Our language lacks a word or words to express what’s needed. Words like “existence” and “reality” are inadequate if not indeed false. Heidegger may have been nibbling at the thing with his “dasein.” Suppose we non-Germans use, as a mere placeholder, for what cannot be expressed, the word isness. Denoting something that just is.

However, as another famous personage once testified, “it depends on what the meaning of ‘is’ is.” Then there was Belgian surrealist painter Magritte’s picture of a pipe labeled “This is not a pipe.” Of course it wasn’t a pipe, but a painting; yet did it actually illustrate the cosmic truth that nothing can be anything? While Wittgenstein showed us that language cannot indeed truly capture any reality. Even if there were such a thing.

But what isness is is actually not something that can be defined or described, let alone grasped. It’s the quintessential quiddity. It just is.

Yet understanding it (if only we could) would be the key to everything. Penetrating through the impossibility of linguistic meaning, and through the fog and shadows of “existence” and “reality,” drilling down beyond all that, to the ultimate underlying isness. Though recognizing that there may — or, perhaps, must — be something yet deeper still. Indeed, even isness itself cannot be, finally, the ultimate isness.

Maybe it’s turtles all the way down.

Two Waitings

November 19, 2021

In 1977, when Avon published my fantasy novel, my middle initial was omitted on the cover. So we got a tart letter from the other Frank Robinson — Frank M. —a more prominent writer. Thought his name was being ripped off.

I’d never read any of his books. Decades later, I chanced on one at a library sale, and stuck it on my shelf. Then I picked up one by Ha Jin only because my wife and I had read aloud together another novel of his.

Those two books sat side-by-side on my shelf for a long while before I suddenly noticed both had the same title! — Waiting. What are the odds? Then I saw both were published in 1999! The coincidences tickled me enough to read them.

Frank’s is no literary masterpiece, but entertaining in its way. As a writer, I liked seeing how he managed to put across what was really a preposterous premise. That when Homo Sapiens supplanted the Neanderthals 35,000 years ago, another different species, resembling us more, managed to survive, living hidden among us. Waiting to consummate some final triumph over us. Mind control helps.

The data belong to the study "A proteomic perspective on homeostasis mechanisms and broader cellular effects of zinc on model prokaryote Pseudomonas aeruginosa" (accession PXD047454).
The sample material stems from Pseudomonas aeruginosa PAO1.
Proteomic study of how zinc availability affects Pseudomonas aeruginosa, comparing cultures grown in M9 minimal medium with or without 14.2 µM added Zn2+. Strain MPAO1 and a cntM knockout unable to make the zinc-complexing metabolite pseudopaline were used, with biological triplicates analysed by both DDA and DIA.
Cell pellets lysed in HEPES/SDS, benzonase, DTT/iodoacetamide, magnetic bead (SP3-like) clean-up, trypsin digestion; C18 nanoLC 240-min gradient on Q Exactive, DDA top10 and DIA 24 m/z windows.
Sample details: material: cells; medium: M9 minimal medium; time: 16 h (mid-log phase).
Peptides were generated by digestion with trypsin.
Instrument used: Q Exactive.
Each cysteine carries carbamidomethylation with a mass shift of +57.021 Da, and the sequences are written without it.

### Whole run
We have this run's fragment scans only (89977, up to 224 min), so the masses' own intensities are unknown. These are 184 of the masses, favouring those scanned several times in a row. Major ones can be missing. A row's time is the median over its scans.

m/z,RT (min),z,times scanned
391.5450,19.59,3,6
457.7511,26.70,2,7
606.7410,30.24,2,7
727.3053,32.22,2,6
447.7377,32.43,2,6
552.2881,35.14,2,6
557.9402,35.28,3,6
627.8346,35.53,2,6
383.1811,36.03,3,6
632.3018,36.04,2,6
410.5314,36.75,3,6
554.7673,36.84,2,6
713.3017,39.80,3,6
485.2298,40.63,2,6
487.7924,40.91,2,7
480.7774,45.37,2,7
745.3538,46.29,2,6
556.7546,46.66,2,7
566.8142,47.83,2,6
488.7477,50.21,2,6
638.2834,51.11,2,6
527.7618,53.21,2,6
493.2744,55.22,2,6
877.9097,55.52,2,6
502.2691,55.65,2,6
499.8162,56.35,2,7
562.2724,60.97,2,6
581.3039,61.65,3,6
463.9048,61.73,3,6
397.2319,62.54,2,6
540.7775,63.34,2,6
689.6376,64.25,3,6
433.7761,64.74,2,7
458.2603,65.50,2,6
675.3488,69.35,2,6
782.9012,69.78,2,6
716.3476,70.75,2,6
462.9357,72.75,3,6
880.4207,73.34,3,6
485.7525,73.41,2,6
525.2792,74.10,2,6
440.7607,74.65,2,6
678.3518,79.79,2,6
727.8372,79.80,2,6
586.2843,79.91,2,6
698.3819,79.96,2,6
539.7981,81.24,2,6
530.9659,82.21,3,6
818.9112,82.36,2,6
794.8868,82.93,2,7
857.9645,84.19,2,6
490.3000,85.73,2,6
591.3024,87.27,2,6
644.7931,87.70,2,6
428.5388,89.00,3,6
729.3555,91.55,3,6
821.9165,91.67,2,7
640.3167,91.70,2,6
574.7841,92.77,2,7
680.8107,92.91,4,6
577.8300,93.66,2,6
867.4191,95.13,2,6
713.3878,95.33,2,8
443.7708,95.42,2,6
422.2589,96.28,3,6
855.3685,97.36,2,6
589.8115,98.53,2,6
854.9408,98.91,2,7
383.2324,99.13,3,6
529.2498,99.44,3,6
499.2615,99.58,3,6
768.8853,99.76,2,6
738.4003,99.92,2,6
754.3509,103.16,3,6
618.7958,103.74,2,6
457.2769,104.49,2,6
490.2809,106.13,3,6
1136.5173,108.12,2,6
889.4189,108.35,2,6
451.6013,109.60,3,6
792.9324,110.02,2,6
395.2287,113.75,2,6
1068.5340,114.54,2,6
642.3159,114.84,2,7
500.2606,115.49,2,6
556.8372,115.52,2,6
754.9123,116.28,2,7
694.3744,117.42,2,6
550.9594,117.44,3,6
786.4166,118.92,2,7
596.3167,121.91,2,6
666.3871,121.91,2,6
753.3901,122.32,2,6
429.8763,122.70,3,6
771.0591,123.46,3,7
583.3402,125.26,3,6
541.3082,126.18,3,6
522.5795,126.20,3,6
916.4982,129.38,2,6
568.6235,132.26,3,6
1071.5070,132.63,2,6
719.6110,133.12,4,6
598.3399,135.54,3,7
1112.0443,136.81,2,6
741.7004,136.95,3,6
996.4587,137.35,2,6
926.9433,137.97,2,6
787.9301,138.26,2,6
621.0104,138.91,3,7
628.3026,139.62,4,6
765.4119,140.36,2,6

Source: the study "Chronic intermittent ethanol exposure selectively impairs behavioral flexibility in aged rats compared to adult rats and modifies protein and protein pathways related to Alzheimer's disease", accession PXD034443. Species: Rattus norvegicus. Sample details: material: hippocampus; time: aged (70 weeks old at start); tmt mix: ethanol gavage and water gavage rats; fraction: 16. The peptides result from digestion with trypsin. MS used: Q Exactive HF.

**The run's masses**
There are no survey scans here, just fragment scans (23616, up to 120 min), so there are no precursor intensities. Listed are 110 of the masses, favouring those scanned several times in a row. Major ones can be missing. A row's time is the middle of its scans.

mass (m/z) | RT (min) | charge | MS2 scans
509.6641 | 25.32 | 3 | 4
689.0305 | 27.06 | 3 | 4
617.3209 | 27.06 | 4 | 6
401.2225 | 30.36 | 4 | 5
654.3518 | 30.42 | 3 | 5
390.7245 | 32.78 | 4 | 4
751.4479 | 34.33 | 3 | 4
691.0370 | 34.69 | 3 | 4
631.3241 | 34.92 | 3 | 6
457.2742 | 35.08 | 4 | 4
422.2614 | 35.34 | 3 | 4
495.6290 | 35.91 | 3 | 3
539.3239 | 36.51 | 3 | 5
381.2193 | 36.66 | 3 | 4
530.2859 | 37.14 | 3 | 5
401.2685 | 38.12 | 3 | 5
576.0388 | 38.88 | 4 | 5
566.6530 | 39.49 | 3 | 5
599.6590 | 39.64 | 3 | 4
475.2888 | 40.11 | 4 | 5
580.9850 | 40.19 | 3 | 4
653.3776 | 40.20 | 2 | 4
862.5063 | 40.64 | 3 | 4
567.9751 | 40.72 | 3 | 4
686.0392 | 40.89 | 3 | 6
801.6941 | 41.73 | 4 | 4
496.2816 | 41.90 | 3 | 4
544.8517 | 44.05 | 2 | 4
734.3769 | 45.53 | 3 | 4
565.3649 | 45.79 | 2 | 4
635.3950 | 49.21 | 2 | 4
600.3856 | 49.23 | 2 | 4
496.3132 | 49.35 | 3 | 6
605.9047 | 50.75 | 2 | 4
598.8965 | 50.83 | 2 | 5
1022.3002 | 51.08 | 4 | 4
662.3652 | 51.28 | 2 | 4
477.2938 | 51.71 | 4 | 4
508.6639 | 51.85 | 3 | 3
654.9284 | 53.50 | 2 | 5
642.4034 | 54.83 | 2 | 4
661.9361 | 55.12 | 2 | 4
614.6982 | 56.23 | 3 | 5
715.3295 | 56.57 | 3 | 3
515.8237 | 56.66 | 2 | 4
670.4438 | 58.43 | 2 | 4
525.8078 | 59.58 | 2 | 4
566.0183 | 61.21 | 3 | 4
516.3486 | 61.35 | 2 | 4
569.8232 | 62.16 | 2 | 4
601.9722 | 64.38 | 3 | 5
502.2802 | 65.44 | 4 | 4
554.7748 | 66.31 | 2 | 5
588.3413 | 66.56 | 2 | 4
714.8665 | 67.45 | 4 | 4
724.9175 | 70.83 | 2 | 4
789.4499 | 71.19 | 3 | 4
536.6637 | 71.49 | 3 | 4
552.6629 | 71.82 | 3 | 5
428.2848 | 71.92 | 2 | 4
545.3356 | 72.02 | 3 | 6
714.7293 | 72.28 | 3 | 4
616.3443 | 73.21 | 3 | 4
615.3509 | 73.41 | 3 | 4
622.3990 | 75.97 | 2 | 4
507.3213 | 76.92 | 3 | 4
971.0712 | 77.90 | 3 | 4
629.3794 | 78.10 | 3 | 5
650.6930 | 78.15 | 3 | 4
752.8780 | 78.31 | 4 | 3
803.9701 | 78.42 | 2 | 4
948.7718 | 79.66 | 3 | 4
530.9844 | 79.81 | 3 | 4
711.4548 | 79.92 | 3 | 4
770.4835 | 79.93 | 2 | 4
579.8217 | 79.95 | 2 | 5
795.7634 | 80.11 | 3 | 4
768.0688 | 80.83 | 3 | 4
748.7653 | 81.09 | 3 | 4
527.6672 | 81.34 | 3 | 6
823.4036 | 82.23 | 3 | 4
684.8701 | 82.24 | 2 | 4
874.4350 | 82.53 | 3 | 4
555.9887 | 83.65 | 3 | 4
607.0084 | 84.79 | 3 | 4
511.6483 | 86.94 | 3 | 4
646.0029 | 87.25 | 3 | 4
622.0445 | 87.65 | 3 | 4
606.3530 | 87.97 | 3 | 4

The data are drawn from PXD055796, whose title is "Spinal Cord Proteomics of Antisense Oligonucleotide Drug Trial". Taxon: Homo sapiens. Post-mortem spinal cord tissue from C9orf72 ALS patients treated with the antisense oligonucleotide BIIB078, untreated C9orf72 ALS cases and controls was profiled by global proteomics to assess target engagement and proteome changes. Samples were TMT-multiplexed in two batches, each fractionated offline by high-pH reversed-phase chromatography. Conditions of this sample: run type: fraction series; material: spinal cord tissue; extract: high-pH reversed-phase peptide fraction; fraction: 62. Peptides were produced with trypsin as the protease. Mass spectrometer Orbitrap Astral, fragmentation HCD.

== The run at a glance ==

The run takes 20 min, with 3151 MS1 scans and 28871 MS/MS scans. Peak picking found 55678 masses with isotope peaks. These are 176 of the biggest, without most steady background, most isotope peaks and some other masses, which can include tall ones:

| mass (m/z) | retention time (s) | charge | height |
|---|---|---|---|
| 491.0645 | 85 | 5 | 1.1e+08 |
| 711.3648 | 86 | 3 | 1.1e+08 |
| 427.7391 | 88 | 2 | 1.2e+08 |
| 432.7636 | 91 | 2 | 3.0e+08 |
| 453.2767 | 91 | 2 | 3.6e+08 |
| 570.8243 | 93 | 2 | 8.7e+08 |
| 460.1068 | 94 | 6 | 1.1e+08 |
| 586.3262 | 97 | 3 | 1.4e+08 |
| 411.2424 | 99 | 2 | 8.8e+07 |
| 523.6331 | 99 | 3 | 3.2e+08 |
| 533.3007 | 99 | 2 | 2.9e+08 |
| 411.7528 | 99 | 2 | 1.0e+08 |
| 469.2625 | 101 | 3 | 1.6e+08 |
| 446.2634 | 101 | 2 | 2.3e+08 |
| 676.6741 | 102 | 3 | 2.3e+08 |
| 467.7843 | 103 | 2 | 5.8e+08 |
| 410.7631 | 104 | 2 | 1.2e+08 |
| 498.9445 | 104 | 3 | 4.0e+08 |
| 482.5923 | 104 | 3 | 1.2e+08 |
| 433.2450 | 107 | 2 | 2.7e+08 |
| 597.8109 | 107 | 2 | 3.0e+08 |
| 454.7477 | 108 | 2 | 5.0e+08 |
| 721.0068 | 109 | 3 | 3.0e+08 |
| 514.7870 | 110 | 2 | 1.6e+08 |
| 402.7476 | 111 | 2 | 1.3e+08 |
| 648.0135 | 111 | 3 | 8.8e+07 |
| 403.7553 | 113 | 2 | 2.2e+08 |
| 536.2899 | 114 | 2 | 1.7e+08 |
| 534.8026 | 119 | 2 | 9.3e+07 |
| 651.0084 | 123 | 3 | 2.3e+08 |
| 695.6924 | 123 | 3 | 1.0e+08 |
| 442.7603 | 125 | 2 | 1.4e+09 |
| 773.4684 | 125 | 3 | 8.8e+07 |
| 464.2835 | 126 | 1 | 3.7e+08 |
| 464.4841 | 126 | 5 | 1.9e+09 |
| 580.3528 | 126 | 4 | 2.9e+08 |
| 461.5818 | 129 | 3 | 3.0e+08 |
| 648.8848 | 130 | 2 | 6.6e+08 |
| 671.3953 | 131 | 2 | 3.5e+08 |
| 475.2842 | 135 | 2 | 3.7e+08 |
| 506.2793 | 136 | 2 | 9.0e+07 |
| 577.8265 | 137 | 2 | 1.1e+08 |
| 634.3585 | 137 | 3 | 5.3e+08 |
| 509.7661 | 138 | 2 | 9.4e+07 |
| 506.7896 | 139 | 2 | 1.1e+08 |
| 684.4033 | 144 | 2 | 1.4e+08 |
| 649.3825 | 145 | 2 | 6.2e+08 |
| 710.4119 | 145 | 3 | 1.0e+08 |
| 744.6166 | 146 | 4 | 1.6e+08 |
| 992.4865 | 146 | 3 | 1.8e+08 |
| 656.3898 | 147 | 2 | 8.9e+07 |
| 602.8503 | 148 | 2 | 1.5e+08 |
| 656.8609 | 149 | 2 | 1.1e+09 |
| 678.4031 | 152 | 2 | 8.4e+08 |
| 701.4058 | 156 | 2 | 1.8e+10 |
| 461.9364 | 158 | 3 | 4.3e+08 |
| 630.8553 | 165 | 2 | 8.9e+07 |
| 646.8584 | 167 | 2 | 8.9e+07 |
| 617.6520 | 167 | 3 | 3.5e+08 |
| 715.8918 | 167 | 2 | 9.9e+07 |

I have little truck with fictional psychic powers. And that those “Old People” could somehow maintain a separate bloodline for over a thousand generations seemed absurd. The novel acknowledges interbreeding, but says with two different species, any offspring were sterile, which nobody noticed. (We’ve since learned many humans have a little Neanderthal DNA, disproving the sterility theory.)

Nor did anyone notice these “Old People” were, well, physiologically not human. Until one doctor stumbles on an autopsy. The doc’s murder, to silence him, launches the book’s plot.

Which got convoluted. And the book seemed padded with much extraneous scene-setting. And what was it with all the coffee? OK, characters would drink some coffee. But this author seemed besotted with coffee shtick.

A line near the end made me laugh out loud: “Back at the house on Noe, he and Mark had taken a nap, then gone out shopping for a Christmas tree.” Mundane normal life. But after the cataclysmic (and bloody) denouement just hours before? “Shopping for a Christmas tree?”

Ha Jin’s novel concerns Lin Kong, whose girlfriend is waiting for him to divorce his wife. Who ever heard of such a story? (Quite a contrast to Robinson’s outrageous premise.)

The writing style is matter-of-fact. But not spare in a Hemingway way. Wouldn’t be bad if the story weren’t so enervating. We’re told early that the wait will be eighteen years. Then we’re led through the whole numbing saga.

It takes place in China from the mid-’60s through the ’80s. She’s an army nurse; Lin an army medic, in a loveless arranged marriage with an older woman, back in his home village, which he visits just once annually. Neither relationship entails any sex. Might have enlivened the narrative.